April 9, 2017

History of the Procession of Palms in Jerusalem and Constantinople

Palm Sunday at the Church of the Holy Sepulchre with the Patriarch of Jerusalem.

By John Sanidopoulos

The theme for Palm Sunday is the Lord's triumphant entry into Jerusalem as described in the Gospels. In subsequent centuries, Christians of the Holy Land, led by the Archbishop of Jerusalem, continued to celebrate this triumphant entry of the Lord in dramatic and festive fashion.

The Procession of Palms originated in Jerusalem, and is described for the first time in the fourth-century pilgrimage diary of the nun Egeria. She writes:

Accordingly at the seventh hour all the people go up to the Mount of Olives, that is, to Eleona, and the bishop with them, to the church, where hymns and antiphons suitable to the day and to the place are said, and lessons in like manner. And when the ninth hour approaches they go up with hymns to the Imbomon, that is, to the place whence the Lord ascended into heaven, and there they sit down, for all the people are always bidden to sit when the bishop is present; the deacons alone always stand. Hymns and antiphons suitable to the day and to the place are said, interspersed with lections and prayers.

And as the eleventh hour approaches, the passage from the Gospel is read, where the children, carrying branches and palms, met the Lord, saying: "Blessed is He that cometh in the name of the Lord," and the bishop immediately rises, and all the people with him, and they all go on foot from the top of the Mount of Olives, all the people going before him with hymns and antiphons, answering one to another: "Blessed is He that cometh in the name of the Lord."

And all the children in the neighborhood, even those who are too young to walk, are carried by their parents on their shoulders, all of them bearing branches, some of palms and some of olives, and thus the bishop is escorted in the same manner as the Lord was of old.

For all, even those of rank, both matrons and men, accompany the bishop all the way on foot in this manner, making these responses, from the top of the mount to the city, and thence through the whole city to the Anastasis, going very slowly lest the people should be wearied; and thus they arrive at the Anastasis at a late hour. And on arriving, although it is late, vespers takes place, with prayer at the Cross; after which the people are dismissed.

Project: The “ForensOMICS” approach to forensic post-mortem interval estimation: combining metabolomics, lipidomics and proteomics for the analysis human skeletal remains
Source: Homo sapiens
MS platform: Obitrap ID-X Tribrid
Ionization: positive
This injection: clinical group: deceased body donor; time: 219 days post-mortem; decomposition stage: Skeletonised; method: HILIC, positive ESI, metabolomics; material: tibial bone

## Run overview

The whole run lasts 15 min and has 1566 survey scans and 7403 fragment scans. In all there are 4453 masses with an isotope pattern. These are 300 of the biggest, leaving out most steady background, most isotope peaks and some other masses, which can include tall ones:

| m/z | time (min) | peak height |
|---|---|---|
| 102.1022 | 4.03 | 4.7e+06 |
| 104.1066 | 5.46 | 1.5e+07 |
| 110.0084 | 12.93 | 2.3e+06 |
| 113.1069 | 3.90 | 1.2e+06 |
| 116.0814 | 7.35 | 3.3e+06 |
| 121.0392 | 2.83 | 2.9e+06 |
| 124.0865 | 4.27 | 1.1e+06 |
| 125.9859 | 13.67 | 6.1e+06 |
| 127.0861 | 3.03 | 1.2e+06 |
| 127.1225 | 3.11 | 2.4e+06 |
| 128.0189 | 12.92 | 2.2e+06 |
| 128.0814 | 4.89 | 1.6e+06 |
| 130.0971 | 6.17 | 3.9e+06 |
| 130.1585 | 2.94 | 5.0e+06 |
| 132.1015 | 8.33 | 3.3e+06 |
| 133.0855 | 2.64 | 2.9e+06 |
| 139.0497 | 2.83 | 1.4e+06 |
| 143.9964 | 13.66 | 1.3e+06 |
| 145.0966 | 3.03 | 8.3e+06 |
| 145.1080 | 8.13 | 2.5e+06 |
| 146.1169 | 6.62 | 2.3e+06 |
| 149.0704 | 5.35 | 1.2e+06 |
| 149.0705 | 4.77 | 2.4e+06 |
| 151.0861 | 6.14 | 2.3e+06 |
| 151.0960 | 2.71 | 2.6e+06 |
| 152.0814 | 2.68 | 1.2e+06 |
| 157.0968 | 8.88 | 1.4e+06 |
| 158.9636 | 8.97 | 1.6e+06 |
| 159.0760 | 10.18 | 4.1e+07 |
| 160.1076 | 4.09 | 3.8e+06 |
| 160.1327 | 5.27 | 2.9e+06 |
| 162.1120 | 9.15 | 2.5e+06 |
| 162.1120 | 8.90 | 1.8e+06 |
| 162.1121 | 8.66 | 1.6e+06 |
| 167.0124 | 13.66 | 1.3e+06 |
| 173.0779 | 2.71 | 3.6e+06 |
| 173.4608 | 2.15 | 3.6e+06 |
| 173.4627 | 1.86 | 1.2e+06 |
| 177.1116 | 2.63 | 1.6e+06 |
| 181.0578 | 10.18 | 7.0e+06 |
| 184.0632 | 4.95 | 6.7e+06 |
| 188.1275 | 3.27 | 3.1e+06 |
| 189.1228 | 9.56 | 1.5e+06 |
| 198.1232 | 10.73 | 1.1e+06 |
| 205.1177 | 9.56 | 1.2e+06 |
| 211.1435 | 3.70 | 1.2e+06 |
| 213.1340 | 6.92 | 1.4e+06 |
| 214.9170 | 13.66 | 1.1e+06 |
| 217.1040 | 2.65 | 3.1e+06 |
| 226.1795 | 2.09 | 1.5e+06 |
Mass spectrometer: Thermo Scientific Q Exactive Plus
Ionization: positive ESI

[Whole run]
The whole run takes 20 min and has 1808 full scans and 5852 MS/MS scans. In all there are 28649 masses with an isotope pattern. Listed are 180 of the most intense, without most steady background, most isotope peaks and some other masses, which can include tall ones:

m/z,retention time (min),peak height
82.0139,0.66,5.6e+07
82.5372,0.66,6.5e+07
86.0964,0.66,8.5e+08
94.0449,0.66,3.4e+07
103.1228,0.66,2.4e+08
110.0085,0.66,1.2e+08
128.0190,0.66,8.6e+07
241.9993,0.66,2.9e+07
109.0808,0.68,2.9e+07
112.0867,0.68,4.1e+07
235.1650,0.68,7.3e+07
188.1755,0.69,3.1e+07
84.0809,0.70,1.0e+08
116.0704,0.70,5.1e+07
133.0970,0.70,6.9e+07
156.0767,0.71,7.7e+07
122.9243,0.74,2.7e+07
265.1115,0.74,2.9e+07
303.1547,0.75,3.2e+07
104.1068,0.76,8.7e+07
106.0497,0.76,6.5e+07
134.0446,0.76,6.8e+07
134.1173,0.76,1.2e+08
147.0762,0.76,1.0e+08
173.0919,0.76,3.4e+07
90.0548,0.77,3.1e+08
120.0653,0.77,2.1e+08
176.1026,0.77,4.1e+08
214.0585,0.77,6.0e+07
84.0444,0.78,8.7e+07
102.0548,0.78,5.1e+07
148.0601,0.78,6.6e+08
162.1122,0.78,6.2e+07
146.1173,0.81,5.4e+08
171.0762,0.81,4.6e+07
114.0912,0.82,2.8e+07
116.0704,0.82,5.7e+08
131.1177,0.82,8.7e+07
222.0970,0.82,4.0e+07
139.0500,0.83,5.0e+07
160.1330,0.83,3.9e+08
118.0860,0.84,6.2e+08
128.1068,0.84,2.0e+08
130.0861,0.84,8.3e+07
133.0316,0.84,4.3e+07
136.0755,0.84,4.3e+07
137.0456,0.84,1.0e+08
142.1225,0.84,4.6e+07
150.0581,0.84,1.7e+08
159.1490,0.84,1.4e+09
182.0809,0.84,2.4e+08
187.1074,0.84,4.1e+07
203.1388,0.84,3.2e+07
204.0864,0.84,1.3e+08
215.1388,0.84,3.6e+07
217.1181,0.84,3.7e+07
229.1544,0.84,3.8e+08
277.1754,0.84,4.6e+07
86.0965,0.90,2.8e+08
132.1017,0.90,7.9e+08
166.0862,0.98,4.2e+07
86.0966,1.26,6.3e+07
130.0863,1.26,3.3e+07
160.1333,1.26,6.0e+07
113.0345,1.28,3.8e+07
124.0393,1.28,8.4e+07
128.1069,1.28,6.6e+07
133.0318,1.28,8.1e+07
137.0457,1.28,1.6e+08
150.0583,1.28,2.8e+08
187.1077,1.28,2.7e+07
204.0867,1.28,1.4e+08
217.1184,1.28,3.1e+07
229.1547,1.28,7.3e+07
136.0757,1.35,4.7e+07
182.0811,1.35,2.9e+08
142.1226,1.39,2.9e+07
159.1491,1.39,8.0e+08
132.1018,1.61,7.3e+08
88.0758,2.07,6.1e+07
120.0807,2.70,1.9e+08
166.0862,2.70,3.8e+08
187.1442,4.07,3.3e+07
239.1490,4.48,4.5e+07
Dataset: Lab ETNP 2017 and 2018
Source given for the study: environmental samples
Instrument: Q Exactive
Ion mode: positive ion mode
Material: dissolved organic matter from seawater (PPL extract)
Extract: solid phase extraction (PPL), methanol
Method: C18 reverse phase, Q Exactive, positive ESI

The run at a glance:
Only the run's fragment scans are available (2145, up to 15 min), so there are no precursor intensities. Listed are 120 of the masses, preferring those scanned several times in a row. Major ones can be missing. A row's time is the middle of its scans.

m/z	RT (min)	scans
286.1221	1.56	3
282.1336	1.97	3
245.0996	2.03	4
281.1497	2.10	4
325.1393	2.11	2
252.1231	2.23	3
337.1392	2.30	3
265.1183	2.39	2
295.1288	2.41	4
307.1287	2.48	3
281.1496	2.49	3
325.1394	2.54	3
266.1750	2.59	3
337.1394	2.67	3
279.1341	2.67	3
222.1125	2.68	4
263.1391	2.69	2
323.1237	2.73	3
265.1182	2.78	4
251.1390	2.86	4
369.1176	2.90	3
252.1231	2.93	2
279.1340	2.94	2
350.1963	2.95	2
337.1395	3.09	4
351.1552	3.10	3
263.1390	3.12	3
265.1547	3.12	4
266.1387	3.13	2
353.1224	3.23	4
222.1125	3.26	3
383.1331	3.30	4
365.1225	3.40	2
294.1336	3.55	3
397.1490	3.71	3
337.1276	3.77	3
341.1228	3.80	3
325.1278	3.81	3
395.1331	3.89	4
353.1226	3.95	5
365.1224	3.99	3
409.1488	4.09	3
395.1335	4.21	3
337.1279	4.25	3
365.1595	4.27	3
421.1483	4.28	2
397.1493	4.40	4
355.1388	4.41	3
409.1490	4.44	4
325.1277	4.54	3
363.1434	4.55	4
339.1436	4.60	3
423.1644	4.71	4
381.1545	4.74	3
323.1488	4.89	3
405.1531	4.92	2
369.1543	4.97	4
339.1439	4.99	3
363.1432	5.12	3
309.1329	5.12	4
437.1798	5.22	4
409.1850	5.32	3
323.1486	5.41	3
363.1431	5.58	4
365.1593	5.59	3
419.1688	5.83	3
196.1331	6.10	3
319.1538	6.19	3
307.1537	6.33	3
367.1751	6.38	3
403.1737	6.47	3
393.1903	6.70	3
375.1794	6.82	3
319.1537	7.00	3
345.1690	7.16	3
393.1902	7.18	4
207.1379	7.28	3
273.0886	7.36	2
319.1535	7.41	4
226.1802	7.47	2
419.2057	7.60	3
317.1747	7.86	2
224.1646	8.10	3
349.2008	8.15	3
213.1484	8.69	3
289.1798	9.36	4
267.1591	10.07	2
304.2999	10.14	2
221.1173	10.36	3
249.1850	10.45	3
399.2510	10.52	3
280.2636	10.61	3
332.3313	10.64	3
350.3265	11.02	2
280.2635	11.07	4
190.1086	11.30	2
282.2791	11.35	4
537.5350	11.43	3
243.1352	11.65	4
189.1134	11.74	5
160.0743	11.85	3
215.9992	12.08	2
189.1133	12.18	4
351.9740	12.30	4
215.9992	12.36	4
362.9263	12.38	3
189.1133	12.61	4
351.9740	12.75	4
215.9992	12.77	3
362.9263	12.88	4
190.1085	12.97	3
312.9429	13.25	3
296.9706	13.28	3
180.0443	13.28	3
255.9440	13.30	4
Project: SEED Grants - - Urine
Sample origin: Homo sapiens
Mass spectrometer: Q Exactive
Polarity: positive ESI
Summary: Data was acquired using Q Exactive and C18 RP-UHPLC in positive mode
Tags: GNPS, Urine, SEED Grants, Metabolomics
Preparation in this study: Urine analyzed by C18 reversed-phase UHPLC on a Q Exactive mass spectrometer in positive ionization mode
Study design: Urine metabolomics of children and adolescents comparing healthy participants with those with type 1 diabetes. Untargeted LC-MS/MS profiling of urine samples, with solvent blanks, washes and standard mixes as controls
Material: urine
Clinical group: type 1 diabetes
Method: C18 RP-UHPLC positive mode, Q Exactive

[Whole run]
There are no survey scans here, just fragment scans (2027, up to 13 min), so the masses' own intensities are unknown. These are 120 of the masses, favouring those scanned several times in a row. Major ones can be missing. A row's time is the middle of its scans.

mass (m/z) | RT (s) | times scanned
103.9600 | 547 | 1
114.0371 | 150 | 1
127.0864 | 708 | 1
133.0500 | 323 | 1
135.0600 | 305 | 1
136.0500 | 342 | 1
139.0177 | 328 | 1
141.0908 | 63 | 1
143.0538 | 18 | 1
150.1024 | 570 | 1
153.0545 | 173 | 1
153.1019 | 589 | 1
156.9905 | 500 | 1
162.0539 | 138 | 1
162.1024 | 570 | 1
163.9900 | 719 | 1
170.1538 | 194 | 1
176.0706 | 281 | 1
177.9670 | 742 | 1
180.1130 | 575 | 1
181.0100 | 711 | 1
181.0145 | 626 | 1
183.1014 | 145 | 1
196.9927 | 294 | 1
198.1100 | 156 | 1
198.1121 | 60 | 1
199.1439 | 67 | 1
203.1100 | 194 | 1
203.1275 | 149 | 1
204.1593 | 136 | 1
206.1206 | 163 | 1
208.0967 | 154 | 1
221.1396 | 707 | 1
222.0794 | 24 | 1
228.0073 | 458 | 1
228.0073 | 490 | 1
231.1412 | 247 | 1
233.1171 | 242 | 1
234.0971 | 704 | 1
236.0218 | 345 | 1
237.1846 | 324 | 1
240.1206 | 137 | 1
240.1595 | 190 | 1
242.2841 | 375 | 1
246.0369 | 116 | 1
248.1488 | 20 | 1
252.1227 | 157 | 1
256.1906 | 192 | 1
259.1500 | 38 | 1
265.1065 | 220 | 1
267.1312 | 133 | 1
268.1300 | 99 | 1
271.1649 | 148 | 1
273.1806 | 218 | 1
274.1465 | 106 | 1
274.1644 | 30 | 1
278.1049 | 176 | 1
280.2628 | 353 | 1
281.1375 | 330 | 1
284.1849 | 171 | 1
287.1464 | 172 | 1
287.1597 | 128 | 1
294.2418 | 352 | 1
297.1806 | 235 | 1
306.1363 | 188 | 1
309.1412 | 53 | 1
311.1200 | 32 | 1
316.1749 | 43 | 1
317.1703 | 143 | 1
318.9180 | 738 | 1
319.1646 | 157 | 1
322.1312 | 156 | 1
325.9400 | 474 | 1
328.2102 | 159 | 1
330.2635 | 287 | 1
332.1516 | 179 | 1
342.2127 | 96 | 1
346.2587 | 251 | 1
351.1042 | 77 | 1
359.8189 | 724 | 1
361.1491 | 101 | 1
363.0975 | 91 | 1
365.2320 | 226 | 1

In the Georgian Lectionary (also known as the Ierusalimskij Kanonar - fifth to eighth centuries) we encounter for the first time the blessing for the palms prior to their distribution to the faithful. We also encounter in it the earliest evidence of the Jerusalem procession taking on a stational format, with two stops along the route from the place believed to be the site of the Ascension (the Imbomon) on the Mount of Olives to the Church of the Holy Sepulchre (the Anastasis). Along this route there were three or four stops made with a selection of Gospel readings at each dealing with the Lord's entry into Jerusalem.

The Procession of Palms in Jerusalem reached its fullest stage of development in the tenth century, as found in the Typikon of the Anastasis, a document detailing the rites of Holy Week and Bright Week prior to the takeover of the city and the destruction of its shrines by Caliph Hakim of Egypt in 1009. The ceremony began in Bethany with the blessing of the Palms by the Patriarch; all then proceeded to the Imbomon at the Mount of Olives, where the first Gospel passage (Mark 11:1-11) was read, after which the Patriarch said a prayer. The procession then moved to the next station at Gethsemane, where the Gospel (Luke 19:29-38) was read there than a prayer. They continued along the route until they reached the vicinity of the Probatica (the Sheep Gate, near the Pool of Bethsaida), where there was another Gospel reading (John 12:12-18) and prayer. Finally the procession arrived at the Church of the Holy Sepulchre, where the fourth and last Gospel was read (Matthew 21:1-17) at the site of Golgotha.

At Constantinople, the procession of palms was introduced in the ninth or tenth century, as indicated in the liturgical document known as the Typikon of the Great Church. At daybreak the faithful gathered at the Church of the Forty Martyrs; the Patriarch then distributed palms to the clergy and laity. Thereupon all went in procession to the Great Church of Hagia Sophia, along with the Emperor and Patriarch, and there the Patriarch served the Divine Liturgy. All along the route of the procession, from the Palace to Hagia Sophia, flowers were strewn and columns wreathed with palm branches, myrtle and laurel. When the Emperor entered Hagia Sophia he was preceded by a torch bearer and followed by a retinue of officials; the Gospel book was borne by the Archdeacon, and the Patriarch followed together with several Bishops and Clergy. In a book of ceremonies from the fourteenth century, we read the preparations for this procession began several days prior to Palm Sunday and were completed in the evening of Lazarus Saturday. It was on this evening, according to the tenth century Book of Ceremonies of Constantine VII Porphyrogennetos, that the imperial ceremony began at the Church of the Pharos, at which time the emperor distributed small crosses to officials of the court.